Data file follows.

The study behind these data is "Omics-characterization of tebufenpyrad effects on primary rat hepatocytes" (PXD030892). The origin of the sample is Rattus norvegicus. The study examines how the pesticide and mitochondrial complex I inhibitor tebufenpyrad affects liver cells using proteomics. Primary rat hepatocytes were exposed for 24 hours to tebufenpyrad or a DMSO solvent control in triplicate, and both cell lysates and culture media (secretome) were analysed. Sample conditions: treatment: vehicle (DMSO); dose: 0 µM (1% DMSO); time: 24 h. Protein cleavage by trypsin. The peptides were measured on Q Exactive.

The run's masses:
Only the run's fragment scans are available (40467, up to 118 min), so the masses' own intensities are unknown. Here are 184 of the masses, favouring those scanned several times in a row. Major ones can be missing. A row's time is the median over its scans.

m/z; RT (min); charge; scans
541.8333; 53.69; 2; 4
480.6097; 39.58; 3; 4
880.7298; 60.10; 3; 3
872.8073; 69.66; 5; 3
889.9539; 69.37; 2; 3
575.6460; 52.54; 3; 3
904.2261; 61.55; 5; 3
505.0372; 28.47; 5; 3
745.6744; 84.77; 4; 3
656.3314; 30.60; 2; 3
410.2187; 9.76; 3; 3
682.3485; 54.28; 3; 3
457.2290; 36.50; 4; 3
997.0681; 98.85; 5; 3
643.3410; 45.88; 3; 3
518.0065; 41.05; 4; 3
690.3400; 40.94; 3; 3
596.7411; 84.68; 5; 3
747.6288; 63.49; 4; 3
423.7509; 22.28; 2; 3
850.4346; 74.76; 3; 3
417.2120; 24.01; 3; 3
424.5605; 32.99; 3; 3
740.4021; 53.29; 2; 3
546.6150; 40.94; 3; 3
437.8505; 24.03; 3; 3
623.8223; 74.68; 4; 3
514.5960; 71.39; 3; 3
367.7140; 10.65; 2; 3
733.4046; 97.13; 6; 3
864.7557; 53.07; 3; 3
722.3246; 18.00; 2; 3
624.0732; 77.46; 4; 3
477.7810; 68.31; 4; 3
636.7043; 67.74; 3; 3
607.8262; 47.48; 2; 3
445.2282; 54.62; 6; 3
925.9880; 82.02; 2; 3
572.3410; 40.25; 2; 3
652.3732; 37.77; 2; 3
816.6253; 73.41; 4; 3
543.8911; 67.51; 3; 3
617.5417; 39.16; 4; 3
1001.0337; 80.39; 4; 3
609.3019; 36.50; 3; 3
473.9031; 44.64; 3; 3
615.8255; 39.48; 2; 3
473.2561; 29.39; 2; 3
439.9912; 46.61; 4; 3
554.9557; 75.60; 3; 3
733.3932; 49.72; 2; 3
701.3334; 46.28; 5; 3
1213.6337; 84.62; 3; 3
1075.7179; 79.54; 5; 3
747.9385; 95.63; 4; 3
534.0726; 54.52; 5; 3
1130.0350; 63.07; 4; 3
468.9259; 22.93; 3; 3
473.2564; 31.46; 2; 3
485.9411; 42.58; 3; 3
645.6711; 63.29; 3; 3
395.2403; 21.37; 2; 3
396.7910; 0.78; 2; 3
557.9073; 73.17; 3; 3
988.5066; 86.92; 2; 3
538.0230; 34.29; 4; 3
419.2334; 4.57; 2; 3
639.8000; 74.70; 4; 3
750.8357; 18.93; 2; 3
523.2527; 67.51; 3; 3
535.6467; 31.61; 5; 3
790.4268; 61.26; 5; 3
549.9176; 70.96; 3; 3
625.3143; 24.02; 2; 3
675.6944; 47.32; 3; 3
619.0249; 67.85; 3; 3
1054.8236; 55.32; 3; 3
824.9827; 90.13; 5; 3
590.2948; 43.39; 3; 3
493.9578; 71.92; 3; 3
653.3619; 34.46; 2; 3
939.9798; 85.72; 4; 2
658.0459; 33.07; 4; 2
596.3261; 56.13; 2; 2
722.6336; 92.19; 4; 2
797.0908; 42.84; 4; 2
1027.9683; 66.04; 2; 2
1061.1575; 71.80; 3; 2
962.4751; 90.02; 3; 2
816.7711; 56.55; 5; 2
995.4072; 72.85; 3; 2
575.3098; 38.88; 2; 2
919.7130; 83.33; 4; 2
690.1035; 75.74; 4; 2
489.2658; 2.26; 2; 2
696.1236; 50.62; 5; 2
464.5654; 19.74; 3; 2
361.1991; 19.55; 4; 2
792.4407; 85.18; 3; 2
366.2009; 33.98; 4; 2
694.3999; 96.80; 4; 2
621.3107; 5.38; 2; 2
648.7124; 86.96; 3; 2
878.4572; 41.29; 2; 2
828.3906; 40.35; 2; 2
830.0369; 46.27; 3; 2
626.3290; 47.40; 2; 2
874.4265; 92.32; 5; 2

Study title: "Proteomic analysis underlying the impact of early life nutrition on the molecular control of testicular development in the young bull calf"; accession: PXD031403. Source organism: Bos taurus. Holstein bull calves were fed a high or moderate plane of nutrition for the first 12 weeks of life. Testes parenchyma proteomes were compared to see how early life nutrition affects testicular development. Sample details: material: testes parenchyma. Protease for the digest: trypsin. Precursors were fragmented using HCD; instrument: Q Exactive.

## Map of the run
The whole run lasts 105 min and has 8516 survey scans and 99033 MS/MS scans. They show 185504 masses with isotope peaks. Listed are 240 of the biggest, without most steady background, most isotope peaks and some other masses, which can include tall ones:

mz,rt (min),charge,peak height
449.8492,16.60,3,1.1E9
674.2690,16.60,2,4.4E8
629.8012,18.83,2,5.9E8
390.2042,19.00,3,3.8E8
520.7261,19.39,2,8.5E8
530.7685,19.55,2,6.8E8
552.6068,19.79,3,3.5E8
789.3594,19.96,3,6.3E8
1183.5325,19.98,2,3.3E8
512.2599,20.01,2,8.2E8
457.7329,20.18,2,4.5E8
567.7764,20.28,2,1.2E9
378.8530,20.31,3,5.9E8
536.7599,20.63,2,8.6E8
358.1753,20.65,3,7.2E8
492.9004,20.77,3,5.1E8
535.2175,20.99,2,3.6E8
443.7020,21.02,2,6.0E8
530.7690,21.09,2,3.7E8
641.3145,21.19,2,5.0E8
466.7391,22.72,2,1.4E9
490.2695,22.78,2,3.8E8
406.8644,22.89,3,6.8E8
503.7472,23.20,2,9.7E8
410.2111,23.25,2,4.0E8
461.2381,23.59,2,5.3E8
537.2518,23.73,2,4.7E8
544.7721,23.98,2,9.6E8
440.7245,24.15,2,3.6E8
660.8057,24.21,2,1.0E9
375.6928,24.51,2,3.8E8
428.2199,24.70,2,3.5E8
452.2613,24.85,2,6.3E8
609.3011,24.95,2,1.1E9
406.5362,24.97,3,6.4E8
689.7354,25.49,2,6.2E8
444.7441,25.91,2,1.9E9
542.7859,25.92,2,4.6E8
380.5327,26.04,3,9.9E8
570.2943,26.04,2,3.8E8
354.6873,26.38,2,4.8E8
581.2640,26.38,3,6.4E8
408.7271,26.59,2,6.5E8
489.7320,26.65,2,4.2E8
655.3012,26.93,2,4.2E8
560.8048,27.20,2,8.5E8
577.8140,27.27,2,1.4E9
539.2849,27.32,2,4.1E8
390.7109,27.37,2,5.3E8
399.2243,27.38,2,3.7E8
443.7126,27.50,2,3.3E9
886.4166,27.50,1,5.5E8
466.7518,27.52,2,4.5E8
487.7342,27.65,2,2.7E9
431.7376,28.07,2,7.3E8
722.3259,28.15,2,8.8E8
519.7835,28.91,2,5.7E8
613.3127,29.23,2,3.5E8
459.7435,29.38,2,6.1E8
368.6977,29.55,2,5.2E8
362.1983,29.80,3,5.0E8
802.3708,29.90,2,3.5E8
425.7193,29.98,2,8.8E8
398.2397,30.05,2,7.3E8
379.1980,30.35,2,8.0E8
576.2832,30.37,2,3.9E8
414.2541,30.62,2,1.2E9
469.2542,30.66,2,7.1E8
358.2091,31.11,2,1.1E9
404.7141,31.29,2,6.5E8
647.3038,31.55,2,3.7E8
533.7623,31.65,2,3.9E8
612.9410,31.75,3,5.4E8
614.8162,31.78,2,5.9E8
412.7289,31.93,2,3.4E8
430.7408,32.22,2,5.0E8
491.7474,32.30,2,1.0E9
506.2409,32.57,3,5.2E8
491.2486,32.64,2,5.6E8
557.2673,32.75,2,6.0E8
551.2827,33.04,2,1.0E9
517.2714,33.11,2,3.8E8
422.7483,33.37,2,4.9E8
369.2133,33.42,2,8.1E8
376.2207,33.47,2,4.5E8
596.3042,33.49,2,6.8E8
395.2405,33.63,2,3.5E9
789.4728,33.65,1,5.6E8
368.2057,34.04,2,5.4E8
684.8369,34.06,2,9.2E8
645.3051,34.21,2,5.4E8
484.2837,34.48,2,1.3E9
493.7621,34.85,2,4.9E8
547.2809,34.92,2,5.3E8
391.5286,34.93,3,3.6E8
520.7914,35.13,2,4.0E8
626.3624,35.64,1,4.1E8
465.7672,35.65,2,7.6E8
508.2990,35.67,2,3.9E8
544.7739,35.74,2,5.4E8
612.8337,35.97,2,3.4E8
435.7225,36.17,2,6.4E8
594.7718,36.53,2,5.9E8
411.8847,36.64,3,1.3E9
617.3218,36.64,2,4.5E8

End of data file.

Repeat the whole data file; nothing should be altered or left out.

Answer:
The study behind these data is "Omics-characterization of tebufenpyrad effects on primary rat hepatocytes" (PXD030892). The origin of the sample is Rattus norvegicus. The study examines how the pesticide and mitochondrial complex I inhibitor tebufenpyrad affects liver cells using proteomics. Primary rat hepatocytes were exposed for 24 hours to tebufenpyrad or a DMSO solvent control in triplicate, and both cell lysates and culture media (secretome) were analysed. Sample conditions: treatment: vehicle (DMSO); dose: 0 µM (1% DMSO); time: 24 h. Protein cleavage by trypsin. The peptides were measured on Q Exactive.

The run's masses:
Only the run's fragment scans are available (40467, up to 118 min), so the masses' own intensities are unknown. Here are 184 of the masses, favouring those scanned several times in a row. Major ones can be missing. A row's time is the median over its scans.

m/z; RT (min); charge; scans
541.8333; 53.69; 2; 4
480.6097; 39.58; 3; 4
880.7298; 60.10; 3; 3
872.8073; 69.66; 5; 3
889.9539; 69.37; 2; 3
575.6460; 52.54; 3; 3
904.2261; 61.55; 5; 3
505.0372; 28.47; 5; 3
745.6744; 84.77; 4; 3
656.3314; 30.60; 2; 3
410.2187; 9.76; 3; 3
682.3485; 54.28; 3; 3
457.2290; 36.50; 4; 3
997.0681; 98.85; 5; 3
643.3410; 45.88; 3; 3
518.0065; 41.05; 4; 3
690.3400; 40.94; 3; 3
596.7411; 84.68; 5; 3
747.6288; 63.49; 4; 3
423.7509; 22.28; 2; 3
850.4346; 74.76; 3; 3
417.2120; 24.01; 3; 3
424.5605; 32.99; 3; 3
740.4021; 53.29; 2; 3
546.6150; 40.94; 3; 3
437.8505; 24.03; 3; 3
623.8223; 74.68; 4; 3
514.5960; 71.39; 3; 3
367.7140; 10.65; 2; 3
733.4046; 97.13; 6; 3
864.7557; 53.07; 3; 3
722.3246; 18.00; 2; 3
624.0732; 77.46; 4; 3
477.7810; 68.31; 4; 3
636.7043; 67.74; 3; 3
607.8262; 47.48; 2; 3
445.2282; 54.62; 6; 3
925.9880; 82.02; 2; 3
572.3410; 40.25; 2; 3
652.3732; 37.77; 2; 3
816.6253; 73.41; 4; 3
543.8911; 67.51; 3; 3
617.5417; 39.16; 4; 3
1001.0337; 80.39; 4; 3
609.3019; 36.50; 3; 3
473.9031; 44.64; 3; 3
615.8255; 39.48; 2; 3
473.2561; 29.39; 2; 3
439.9912; 46.61; 4; 3
554.9557; 75.60; 3; 3
733.3932; 49.72; 2; 3
701.3334; 46.28; 5; 3
1213.6337; 84.62; 3; 3
1075.7179; 79.54; 5; 3
747.9385; 95.63; 4; 3
534.0726; 54.52; 5; 3
1130.0350; 63.07; 4; 3
468.9259; 22.93; 3; 3
473.2564; 31.46; 2; 3
485.9411; 42.58; 3; 3
645.6711; 63.29; 3; 3
395.2403; 21.37; 2; 3
396.7910; 0.78; 2; 3
557.9073; 73.17; 3; 3
988.5066; 86.92; 2; 3
538.0230; 34.29; 4; 3
419.2334; 4.57; 2; 3
639.8000; 74.70; 4; 3
750.8357; 18.93; 2; 3
523.2527; 67.51; 3; 3
535.6467; 31.61; 5; 3
790.4268; 61.26; 5; 3
549.9176; 70.96; 3; 3
625.3143; 24.02; 2; 3
675.6944; 47.32; 3; 3
619.0249; 67.85; 3; 3
1054.8236; 55.32; 3; 3
824.9827; 90.13; 5; 3
590.2948; 43.39; 3; 3
493.9578; 71.92; 3; 3
653.3619; 34.46; 2; 3
939.9798; 85.72; 4; 2
658.0459; 33.07; 4; 2
596.3261; 56.13; 2; 2
722.6336; 92.19; 4; 2
797.0908; 42.84; 4; 2
1027.9683; 66.04; 2; 2
1061.1575; 71.80; 3; 2
962.4751; 90.02; 3; 2
816.7711; 56.55; 5; 2
995.4072; 72.85; 3; 2
575.3098; 38.88; 2; 2
919.7130; 83.33; 4; 2
690.1035; 75.74; 4; 2
489.2658; 2.26; 2; 2
696.1236; 50.62; 5; 2
464.5654; 19.74; 3; 2
361.1991; 19.55; 4; 2
792.4407; 85.18; 3; 2
366.2009; 33.98; 4; 2
694.3999; 96.80; 4; 2
621.3107; 5.38; 2; 2
648.7124; 86.96; 3; 2
878.4572; 41.29; 2; 2
828.3906; 40.35; 2; 2
830.0369; 46.27; 3; 2
626.3290; 47.40; 2; 2
874.4265; 92.32; 5; 2

Study title: "Proteomic analysis underlying the impact of early life nutrition on the molecular control of testicular development in the young bull calf"; accession: PXD031403. Source organism: Bos taurus. Holstein bull calves were fed a high or moderate plane of nutrition for the first 12 weeks of life. Testes parenchyma proteomes were compared to see how early life nutrition affects testicular development. Sample details: material: testes parenchyma. Protease for the digest: trypsin. Precursors were fragmented using HCD; instrument: Q Exactive.

## Map of the run
The whole run lasts 105 min and has 8516 survey scans and 99033 MS/MS scans. They show 185504 masses with isotope peaks. Listed are 240 of the biggest, without most steady background, most isotope peaks and some other masses, which can include tall ones:

mz,rt (min),charge,peak height
449.8492,16.60,3,1.1E9
674.2690,16.60,2,4.4E8
629.8012,18.83,2,5.9E8
390.2042,19.00,3,3.8E8
520.7261,19.39,2,8.5E8
530.7685,19.55,2,6.8E8
552.6068,19.79,3,3.5E8
789.3594,19.96,3,6.3E8
1183.5325,19.98,2,3.3E8
512.2599,20.01,2,8.2E8
457.7329,20.18,2,4.5E8
567.7764,20.28,2,1.2E9
378.8530,20.31,3,5.9E8
536.7599,20.63,2,8.6E8
358.1753,20.65,3,7.2E8
492.9004,20.77,3,5.1E8
535.2175,20.99,2,3.6E8
443.7020,21.02,2,6.0E8
530.7690,21.09,2,3.7E8
641.3145,21.19,2,5.0E8
466.7391,22.72,2,1.4E9
490.2695,22.78,2,3.8E8
406.8644,22.89,3,6.8E8
503.7472,23.20,2,9.7E8
410.2111,23.25,2,4.0E8
461.2381,23.59,2,5.3E8
537.2518,23.73,2,4.7E8
544.7721,23.98,2,9.6E8
440.7245,24.15,2,3.6E8
660.8057,24.21,2,1.0E9
375.6928,24.51,2,3.8E8
428.2199,24.70,2,3.5E8
452.2613,24.85,2,6.3E8
609.3011,24.95,2,1.1E9
406.5362,24.97,3,6.4E8
689.7354,25.49,2,6.2E8
444.7441,25.91,2,1.9E9
542.7859,25.92,2,4.6E8
380.5327,26.04,3,9.9E8
570.2943,26.04,2,3.8E8
354.6873,26.38,2,4.8E8
581.2640,26.38,3,6.4E8
408.7271,26.59,2,6.5E8
489.7320,26.65,2,4.2E8
655.3012,26.93,2,4.2E8
560.8048,27.20,2,8.5E8
577.8140,27.27,2,1.4E9
539.2849,27.32,2,4.1E8
390.7109,27.37,2,5.3E8
399.2243,27.38,2,3.7E8
443.7126,27.50,2,3.3E9
886.4166,27.50,1,5.5E8
466.7518,27.52,2,4.5E8
487.7342,27.65,2,2.7E9
431.7376,28.07,2,7.3E8
722.3259,28.15,2,8.8E8
519.7835,28.91,2,5.7E8
613.3127,29.23,2,3.5E8
459.7435,29.38,2,6.1E8
368.6977,29.55,2,5.2E8
362.1983,29.80,3,5.0E8
802.3708,29.90,2,3.5E8
425.7193,29.98,2,8.8E8
398.2397,30.05,2,7.3E8
379.1980,30.35,2,8.0E8
576.2832,30.37,2,3.9E8
414.2541,30.62,2,1.2E9
469.2542,30.66,2,7.1E8
358.2091,31.11,2,1.1E9
404.7141,31.29,2,6.5E8
647.3038,31.55,2,3.7E8
533.7623,31.65,2,3.9E8
612.9410,31.75,3,5.4E8
614.8162,31.78,2,5.9E8
412.7289,31.93,2,3.4E8
430.7408,32.22,2,5.0E8
491.7474,32.30,2,1.0E9
506.2409,32.57,3,5.2E8
491.2486,32.64,2,5.6E8
557.2673,32.75,2,6.0E8
551.2827,33.04,2,1.0E9
517.2714,33.11,2,3.8E8
422.7483,33.37,2,4.9E8
369.2133,33.42,2,8.1E8
376.2207,33.47,2,4.5E8
596.3042,33.49,2,6.8E8
395.2405,33.63,2,3.5E9
789.4728,33.65,1,5.6E8
368.2057,34.04,2,5.4E8
684.8369,34.06,2,9.2E8
645.3051,34.21,2,5.4E8
484.2837,34.48,2,1.3E9
493.7621,34.85,2,4.9E8
547.2809,34.92,2,5.3E8
391.5286,34.93,3,3.6E8
520.7914,35.13,2,4.0E8
626.3624,35.64,1,4.1E8
465.7672,35.65,2,7.6E8
508.2990,35.67,2,3.9E8
544.7739,35.74,2,5.4E8
612.8337,35.97,2,3.4E8
435.7225,36.17,2,6.4E8
594.7718,36.53,2,5.9E8
411.8847,36.64,3,1.3E9
617.3218,36.64,2,4.5E8